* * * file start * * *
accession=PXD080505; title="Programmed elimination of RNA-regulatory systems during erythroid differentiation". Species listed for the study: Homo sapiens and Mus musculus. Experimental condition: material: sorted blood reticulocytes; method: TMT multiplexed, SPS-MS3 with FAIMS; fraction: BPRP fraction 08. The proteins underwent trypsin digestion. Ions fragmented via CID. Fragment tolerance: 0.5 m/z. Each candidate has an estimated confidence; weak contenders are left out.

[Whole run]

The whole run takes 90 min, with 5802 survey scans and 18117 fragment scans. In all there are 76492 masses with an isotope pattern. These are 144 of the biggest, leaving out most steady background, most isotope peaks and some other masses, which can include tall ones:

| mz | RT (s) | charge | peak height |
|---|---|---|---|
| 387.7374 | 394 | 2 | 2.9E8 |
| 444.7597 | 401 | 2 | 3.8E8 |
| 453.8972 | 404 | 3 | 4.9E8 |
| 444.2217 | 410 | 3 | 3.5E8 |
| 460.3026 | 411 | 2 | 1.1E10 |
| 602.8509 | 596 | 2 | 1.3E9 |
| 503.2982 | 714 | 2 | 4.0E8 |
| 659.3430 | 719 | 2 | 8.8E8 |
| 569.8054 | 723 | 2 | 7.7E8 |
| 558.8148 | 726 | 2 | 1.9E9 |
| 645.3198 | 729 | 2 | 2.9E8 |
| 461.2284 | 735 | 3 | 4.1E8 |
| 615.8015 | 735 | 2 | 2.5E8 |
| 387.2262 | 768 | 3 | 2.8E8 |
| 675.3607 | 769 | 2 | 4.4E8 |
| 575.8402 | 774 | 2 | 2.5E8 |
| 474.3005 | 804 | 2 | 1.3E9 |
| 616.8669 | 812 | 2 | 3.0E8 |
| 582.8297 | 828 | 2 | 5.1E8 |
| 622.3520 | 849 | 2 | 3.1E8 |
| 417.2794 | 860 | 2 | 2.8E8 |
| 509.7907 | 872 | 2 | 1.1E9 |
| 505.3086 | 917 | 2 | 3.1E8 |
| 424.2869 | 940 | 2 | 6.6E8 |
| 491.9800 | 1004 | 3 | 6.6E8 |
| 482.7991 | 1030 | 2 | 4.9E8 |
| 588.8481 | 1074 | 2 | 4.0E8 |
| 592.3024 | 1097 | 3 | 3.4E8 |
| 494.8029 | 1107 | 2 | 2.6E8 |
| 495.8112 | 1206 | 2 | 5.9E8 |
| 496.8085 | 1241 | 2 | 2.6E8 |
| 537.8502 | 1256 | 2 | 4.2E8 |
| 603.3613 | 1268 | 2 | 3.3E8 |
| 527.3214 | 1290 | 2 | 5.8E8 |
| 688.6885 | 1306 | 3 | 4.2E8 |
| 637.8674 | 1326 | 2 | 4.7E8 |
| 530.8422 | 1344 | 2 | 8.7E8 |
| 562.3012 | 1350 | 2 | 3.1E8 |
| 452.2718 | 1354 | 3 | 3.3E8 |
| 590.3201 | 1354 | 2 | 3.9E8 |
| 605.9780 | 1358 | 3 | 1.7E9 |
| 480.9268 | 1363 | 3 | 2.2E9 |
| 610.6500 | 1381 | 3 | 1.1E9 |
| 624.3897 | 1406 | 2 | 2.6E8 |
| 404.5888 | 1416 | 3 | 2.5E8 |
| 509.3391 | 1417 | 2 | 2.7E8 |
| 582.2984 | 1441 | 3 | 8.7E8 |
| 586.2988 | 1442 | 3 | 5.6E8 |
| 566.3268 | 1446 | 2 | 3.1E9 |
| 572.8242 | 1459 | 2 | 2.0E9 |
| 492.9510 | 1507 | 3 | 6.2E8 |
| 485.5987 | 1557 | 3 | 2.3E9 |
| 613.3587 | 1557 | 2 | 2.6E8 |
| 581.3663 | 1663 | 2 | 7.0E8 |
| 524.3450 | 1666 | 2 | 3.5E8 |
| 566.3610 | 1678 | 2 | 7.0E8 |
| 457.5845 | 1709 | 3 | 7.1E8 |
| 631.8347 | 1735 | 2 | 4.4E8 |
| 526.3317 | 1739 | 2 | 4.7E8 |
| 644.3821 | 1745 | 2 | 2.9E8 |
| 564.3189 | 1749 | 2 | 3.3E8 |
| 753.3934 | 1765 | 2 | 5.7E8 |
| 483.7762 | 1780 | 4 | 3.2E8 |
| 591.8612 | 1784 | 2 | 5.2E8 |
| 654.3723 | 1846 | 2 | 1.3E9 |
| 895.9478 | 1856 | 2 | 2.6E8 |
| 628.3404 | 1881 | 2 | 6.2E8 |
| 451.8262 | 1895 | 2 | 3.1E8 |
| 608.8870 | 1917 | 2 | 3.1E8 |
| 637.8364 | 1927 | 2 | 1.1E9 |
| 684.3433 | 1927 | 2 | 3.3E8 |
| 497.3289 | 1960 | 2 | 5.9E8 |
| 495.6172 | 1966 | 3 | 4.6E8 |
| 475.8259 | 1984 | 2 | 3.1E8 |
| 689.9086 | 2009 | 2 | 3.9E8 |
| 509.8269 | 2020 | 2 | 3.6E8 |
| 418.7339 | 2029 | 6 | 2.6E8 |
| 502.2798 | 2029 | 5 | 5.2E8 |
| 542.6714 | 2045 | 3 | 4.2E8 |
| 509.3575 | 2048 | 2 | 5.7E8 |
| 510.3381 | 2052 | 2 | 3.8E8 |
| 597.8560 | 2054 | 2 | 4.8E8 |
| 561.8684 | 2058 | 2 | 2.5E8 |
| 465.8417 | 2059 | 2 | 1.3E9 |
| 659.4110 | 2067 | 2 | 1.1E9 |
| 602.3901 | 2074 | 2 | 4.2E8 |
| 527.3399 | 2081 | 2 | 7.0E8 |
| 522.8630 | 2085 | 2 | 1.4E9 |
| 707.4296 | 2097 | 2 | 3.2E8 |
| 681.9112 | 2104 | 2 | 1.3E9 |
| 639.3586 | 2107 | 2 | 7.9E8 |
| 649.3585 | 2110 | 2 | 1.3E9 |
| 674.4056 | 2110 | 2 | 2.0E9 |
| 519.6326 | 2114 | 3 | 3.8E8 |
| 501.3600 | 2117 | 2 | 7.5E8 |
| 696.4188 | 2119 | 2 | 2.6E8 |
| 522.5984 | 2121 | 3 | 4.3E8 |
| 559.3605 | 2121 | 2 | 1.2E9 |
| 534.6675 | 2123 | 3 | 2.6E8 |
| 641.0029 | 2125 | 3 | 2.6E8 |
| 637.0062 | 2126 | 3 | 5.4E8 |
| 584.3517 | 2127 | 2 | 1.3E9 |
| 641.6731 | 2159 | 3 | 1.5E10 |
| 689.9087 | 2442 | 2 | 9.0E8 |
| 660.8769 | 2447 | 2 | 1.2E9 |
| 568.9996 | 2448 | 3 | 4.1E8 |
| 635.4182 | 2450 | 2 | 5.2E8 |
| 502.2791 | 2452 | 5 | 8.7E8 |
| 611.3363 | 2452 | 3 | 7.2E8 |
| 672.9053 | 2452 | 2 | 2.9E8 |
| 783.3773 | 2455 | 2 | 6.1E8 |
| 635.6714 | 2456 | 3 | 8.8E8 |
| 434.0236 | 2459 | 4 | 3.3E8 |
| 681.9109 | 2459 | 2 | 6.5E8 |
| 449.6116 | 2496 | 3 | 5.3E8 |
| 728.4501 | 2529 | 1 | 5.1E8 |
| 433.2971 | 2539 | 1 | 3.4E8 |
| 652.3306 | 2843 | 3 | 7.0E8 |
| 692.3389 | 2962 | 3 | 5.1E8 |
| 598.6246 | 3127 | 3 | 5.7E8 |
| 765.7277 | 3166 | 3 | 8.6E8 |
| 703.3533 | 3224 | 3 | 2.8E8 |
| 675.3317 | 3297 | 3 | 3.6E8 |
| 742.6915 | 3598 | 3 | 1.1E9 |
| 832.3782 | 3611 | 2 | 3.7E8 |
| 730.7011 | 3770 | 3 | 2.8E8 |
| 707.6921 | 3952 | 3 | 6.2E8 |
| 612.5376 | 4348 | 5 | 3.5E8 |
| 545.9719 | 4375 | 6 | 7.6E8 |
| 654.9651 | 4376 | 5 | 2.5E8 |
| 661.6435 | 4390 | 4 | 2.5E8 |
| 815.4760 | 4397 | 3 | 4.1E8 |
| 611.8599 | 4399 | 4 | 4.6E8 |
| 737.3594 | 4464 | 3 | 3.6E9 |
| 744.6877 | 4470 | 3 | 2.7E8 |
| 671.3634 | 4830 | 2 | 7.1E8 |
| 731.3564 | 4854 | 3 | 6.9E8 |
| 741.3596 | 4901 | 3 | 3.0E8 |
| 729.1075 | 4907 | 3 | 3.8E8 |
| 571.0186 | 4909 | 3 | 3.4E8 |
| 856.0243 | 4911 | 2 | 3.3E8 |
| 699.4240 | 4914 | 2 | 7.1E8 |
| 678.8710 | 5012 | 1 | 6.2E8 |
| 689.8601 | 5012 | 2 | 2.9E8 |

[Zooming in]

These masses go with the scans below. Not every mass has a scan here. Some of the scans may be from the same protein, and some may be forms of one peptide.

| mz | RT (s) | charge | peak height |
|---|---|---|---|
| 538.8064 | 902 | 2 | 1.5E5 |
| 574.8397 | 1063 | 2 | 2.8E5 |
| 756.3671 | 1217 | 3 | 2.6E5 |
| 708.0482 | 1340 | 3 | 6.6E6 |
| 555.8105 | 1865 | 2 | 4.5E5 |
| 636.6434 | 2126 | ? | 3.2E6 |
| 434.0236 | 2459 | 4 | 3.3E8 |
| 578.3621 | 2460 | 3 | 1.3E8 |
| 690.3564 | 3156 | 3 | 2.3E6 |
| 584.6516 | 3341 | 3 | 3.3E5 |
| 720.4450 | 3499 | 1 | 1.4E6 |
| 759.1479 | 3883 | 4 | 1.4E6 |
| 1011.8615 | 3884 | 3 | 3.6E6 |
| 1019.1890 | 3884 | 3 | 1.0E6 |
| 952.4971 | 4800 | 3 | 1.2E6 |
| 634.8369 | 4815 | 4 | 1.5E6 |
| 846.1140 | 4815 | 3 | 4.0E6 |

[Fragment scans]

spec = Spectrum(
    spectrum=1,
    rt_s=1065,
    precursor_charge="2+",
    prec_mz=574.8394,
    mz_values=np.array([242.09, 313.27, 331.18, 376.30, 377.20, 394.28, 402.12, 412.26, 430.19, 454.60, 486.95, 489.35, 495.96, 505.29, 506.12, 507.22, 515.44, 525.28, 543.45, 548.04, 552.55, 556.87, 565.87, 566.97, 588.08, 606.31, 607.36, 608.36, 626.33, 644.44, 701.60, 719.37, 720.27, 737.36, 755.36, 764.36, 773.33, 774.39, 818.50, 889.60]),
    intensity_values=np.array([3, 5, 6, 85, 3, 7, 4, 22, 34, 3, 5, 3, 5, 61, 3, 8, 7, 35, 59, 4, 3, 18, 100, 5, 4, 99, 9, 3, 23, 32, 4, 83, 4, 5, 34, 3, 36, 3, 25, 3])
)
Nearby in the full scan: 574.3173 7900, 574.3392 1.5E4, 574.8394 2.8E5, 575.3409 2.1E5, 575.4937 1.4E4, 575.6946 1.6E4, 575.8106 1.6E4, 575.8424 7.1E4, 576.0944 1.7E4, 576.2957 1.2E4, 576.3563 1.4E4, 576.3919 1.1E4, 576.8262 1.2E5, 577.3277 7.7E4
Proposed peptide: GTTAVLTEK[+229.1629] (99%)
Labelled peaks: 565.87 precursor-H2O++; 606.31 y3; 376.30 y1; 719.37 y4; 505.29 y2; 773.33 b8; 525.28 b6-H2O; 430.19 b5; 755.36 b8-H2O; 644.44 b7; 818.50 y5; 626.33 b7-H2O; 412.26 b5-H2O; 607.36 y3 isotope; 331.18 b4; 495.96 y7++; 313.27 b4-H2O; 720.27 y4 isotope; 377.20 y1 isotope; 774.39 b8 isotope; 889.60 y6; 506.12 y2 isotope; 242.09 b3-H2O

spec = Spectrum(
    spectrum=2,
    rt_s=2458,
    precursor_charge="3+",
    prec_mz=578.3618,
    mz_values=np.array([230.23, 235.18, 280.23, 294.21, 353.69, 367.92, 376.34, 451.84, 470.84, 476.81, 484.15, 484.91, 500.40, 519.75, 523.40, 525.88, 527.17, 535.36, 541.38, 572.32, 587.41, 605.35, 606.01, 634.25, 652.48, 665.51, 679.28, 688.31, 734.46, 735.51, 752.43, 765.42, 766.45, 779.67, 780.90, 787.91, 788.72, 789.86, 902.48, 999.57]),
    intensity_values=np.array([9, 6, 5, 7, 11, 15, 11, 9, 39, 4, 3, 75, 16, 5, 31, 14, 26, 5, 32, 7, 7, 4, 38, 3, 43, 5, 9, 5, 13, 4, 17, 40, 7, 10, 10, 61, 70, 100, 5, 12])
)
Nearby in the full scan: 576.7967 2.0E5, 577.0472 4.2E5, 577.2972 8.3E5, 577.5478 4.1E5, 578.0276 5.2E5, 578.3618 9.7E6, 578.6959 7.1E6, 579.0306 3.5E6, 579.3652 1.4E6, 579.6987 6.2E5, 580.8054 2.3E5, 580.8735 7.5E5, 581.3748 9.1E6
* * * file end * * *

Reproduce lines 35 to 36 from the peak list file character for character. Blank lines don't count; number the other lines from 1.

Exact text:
| 495.8112 | 1206 | 2 | 5.9E8 |
| 496.8085 | 1241 | 2 | 2.6E8 |